By Hunter Greene
We can become only what we can imagine.
I learned this lesson as a young kid when I realized why my parents wouldn’t let me watch R-rated movies. These movies were alarming to my parents as they offered a visual representation of the type of person I was not to be. Their fear was centered around the assumption that if I consumed models of behavior that contradicted what they were teaching me at home, I would end up imitating the very people they didn’t want me to become. In other words, they believed that we become what we behold.
Whether it worked or not (they would have to attest to that), I do find much wisdom in the sentiment that representation matters. What we find represented to us in the world ultimately provides the fuel that powers our imaginations. Consequently, a deprived imagination limits our behavior and worldview by reinforcing the world as it is. On the other hand, a vibrant imagination opens our minds and hearts to the possibility that we and the world can be different.
For Christians whose vocation is to become “a chosen race, a royal priesthood, a holy nation, God’s own people,” what, or more specifically who, we can imagine matters a great deal (1 Peter 2:9).
Paul writes in 2 Corinthians 3:19 that “all of us, with unveiled faces, seeing the glory of the Lord as though reflected in a mirror, are being transformed into the same image from one degree of glory to another…” Paul isn’t describing an immediate transformation. Rather, he is describing the continuous action of seeing Jesus, the “glory of the Lord” and, through our continuous gaze upon Christ, we gradually become like him as we imagine his life taking form and shape in our own.
As the body of Christ, perhaps it should concern us when our lives are not resembling the life of Jesus. In light of the rapid exodus of Americans from the Church, it’s not much of a stretch to say that the American church is in crisis. However, this crisis is not the result of American Christians loving God with less passion and zeal. No. This crisis is the result of the inability of American Christians to imagine who God is in the person of Jesus. This is an important distinction to make because we often mistake our cultural and political allegiance with the love of God.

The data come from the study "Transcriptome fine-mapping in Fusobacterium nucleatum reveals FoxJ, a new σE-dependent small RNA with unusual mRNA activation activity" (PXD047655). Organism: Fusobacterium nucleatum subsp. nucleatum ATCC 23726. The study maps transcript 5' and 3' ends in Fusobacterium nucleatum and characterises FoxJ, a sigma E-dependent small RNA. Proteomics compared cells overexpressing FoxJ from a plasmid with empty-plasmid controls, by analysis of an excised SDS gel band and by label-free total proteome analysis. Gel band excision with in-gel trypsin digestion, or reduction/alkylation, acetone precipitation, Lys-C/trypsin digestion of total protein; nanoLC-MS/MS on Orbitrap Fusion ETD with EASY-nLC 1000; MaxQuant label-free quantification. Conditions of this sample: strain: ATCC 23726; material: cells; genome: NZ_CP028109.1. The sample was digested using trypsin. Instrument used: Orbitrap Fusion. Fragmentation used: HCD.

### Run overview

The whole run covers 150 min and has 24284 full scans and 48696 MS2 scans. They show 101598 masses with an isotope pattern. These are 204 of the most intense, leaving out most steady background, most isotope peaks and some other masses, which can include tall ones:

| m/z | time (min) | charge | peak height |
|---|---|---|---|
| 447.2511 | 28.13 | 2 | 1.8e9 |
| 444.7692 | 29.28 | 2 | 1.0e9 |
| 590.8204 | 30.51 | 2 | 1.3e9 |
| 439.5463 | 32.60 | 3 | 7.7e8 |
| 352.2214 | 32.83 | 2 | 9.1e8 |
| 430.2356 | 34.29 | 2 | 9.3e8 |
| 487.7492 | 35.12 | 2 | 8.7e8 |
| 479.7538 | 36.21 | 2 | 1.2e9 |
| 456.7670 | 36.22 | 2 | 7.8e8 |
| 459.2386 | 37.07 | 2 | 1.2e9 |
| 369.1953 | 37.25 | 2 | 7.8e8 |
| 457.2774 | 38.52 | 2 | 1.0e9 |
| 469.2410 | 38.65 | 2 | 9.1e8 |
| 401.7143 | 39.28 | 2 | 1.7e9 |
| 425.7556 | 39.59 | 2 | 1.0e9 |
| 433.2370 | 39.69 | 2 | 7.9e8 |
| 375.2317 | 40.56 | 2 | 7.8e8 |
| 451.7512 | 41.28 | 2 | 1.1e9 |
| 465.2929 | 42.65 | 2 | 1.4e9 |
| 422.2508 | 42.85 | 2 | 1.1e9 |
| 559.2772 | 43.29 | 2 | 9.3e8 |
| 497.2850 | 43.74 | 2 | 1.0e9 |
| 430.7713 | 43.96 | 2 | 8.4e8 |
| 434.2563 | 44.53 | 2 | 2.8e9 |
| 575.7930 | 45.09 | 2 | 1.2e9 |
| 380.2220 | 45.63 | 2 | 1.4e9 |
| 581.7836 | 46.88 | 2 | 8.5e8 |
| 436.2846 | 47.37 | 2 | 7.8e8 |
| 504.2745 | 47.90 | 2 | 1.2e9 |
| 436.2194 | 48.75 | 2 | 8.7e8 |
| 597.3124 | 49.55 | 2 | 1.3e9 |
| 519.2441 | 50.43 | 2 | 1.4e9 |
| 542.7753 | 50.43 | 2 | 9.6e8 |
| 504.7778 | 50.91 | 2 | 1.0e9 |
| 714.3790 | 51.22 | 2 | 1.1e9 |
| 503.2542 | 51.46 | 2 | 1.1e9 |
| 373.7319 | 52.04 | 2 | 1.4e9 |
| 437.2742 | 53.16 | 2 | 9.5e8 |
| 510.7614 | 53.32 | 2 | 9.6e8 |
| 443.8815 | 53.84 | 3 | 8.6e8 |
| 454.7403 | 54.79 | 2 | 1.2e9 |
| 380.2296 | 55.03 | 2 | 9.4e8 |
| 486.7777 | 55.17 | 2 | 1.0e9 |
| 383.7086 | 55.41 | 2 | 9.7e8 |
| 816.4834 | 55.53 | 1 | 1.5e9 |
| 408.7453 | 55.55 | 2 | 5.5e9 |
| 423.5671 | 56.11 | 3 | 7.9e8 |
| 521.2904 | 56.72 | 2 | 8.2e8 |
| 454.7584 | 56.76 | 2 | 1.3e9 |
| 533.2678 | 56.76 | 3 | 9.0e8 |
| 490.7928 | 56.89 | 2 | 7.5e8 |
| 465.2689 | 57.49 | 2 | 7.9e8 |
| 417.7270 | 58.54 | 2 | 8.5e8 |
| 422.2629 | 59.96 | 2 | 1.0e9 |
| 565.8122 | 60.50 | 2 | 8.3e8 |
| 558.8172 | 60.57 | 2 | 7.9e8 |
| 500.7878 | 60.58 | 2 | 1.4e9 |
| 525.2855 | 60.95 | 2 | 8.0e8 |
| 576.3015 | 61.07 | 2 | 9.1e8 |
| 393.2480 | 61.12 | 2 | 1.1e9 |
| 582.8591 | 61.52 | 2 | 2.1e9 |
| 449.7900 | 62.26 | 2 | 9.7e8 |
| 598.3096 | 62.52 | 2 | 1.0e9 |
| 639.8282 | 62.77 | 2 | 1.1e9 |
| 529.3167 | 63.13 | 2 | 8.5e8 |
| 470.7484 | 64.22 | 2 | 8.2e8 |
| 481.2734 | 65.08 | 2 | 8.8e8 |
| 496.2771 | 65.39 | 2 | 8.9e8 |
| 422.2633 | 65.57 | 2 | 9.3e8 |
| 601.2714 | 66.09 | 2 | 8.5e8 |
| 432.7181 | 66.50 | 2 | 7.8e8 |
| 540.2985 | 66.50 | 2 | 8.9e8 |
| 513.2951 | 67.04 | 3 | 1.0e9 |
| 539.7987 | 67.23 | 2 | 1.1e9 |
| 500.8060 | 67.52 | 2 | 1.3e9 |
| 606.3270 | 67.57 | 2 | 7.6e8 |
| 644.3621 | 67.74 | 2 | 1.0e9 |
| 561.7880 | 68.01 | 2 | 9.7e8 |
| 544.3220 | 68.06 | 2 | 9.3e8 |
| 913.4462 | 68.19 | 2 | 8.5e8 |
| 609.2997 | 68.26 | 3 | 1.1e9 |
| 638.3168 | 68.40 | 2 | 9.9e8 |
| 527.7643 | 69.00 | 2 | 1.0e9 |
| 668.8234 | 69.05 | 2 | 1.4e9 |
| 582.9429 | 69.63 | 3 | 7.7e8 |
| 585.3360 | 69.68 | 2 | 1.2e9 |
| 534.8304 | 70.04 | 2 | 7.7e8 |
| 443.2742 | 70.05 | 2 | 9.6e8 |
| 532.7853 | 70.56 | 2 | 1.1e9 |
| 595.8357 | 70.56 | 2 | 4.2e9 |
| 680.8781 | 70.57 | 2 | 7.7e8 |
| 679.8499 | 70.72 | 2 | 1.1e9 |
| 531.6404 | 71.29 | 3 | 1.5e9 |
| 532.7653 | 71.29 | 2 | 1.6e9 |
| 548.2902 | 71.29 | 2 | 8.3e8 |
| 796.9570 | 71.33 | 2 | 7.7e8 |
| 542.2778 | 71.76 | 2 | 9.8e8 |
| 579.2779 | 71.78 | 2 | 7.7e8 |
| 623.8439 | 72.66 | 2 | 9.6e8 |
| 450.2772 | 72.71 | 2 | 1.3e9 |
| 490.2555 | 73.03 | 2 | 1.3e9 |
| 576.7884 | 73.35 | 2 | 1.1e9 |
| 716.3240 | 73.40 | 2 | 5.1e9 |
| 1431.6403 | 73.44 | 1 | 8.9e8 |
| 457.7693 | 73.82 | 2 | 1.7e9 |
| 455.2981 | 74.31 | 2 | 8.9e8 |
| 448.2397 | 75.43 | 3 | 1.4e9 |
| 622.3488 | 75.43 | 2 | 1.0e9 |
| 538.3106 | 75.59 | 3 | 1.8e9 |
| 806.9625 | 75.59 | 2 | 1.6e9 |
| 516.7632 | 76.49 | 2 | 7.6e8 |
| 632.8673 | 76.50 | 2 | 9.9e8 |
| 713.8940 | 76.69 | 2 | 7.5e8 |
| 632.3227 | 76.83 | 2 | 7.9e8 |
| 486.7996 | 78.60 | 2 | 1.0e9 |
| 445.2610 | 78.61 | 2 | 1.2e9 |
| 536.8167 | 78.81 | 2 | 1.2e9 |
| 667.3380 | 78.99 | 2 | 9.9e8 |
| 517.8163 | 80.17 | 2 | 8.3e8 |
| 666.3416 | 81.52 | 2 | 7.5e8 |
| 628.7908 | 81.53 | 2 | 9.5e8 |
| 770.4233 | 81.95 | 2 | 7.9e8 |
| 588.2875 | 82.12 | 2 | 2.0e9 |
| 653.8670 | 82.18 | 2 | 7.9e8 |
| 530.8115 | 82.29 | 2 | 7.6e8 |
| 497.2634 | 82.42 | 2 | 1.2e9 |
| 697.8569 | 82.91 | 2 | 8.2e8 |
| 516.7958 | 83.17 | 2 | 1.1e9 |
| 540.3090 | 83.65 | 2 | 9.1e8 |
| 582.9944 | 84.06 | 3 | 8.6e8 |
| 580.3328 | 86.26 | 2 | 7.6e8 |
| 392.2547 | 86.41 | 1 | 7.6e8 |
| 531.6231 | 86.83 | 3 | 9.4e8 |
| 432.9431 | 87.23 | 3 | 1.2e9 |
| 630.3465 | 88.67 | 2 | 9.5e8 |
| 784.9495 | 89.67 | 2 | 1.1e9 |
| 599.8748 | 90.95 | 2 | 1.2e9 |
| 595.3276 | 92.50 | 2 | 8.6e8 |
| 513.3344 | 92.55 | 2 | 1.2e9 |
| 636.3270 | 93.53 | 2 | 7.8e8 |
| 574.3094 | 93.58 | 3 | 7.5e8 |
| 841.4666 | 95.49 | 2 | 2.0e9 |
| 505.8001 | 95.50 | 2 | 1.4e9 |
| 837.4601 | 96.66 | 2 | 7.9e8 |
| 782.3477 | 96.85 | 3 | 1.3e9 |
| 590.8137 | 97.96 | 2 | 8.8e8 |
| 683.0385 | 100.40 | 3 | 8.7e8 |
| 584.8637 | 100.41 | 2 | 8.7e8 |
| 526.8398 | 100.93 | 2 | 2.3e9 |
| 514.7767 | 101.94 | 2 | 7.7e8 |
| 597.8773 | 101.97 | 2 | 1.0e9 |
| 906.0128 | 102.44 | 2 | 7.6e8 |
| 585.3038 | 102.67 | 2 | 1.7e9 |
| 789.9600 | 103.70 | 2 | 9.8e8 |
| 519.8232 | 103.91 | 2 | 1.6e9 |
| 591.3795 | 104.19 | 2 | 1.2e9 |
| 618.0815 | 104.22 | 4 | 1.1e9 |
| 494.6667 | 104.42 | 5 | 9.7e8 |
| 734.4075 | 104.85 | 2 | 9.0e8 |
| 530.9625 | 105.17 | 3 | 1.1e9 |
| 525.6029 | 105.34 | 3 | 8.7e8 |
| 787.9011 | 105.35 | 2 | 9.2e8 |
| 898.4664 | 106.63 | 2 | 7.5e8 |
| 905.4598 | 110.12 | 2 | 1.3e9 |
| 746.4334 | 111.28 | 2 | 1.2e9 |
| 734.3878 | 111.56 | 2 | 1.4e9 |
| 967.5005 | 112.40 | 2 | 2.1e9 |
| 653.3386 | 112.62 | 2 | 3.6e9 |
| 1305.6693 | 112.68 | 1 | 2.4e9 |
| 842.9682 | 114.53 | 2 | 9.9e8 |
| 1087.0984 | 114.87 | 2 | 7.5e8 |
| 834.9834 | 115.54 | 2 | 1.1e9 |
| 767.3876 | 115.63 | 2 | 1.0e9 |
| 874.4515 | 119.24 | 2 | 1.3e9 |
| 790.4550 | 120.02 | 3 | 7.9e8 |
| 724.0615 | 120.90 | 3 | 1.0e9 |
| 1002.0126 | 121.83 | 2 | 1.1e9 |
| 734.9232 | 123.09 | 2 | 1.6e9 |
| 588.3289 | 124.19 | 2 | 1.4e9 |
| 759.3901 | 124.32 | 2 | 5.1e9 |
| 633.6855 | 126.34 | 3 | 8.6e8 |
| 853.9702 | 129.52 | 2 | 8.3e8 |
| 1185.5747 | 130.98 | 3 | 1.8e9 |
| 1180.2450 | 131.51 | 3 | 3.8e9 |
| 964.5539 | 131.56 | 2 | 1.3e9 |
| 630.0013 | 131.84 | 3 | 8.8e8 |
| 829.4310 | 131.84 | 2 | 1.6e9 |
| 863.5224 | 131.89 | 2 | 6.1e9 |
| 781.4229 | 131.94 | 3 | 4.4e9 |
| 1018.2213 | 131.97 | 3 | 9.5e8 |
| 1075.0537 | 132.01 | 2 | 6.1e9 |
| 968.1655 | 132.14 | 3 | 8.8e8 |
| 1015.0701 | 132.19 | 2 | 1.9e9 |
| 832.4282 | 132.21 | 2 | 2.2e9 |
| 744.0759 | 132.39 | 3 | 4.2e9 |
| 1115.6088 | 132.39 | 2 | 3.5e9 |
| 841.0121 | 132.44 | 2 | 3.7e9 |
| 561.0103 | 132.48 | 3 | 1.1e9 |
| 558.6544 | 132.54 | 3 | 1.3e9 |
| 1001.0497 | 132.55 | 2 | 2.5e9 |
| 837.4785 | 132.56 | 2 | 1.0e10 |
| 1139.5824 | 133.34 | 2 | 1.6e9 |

I suspect we’ve fallen into idolatrous worship of a God who is not Jesus. When we don’t take seriously the claim that God has revealed God’s self in Jesus Christ, we free ourselves to create God in our own image. Without the person of Jesus informing our imaginations as to who God is and what God does, we naturally take our notions, experiences, and definitions of the Good and Perfect and project them onto our new God.
Herein lies the main problem. Our construction of God, who represents the fullness of all that is good, is a direct response to what we have already defined as evil. We have created our own divine ally that will abolish our enemies and eradicate all evil, both of which we define in our own terms. Tragically, this means we aren’t all that interested in the spirit of Christ Jesus “who, though he was in the form of God, did not regard equality with God as something to be exploited, but emptied himself, taking the form of a slave, being born in human likeness. And being found in human form, he humbled himself and became obedient to the point of death—even death on a cross” (Phil 2:6-8). Instead, we’ve become infatuated with a vague, faceless God to whom we have given unquestioned authority for our own self-righteous crusades.
But this God is not Jesus. Putting God’s name on our idols, whether we name them Baal or not, is offensive to the God who is revealed in the life of Jesus. We cannot imitate a God we cannot imagine, which seems to be the reason that God became flesh to love enemies, live with the poor, oppose injustice, create community, and multiply love. To confess that “Jesus is Lord” is to submit to the humble, self-emptying, loving and just ways of Jesus.
We no longer get to imagine who God is, for God is Jesus – Love incarnate. In essence, any expression of faith that is anything less than unconditional love for our neighbors forfeits the right to claim companionship with Christ, who rules and reigns the world from the very margins we are so quick to neglect and ignore.
Hunter Greene serves as the Student Associate Pastor at Jubilee Baptist Church, an affiliate of CBFNC. He is originally from Elizabethton, TN and is currently pursuing his M.Div. from Duke Divinity School in Durham, NC.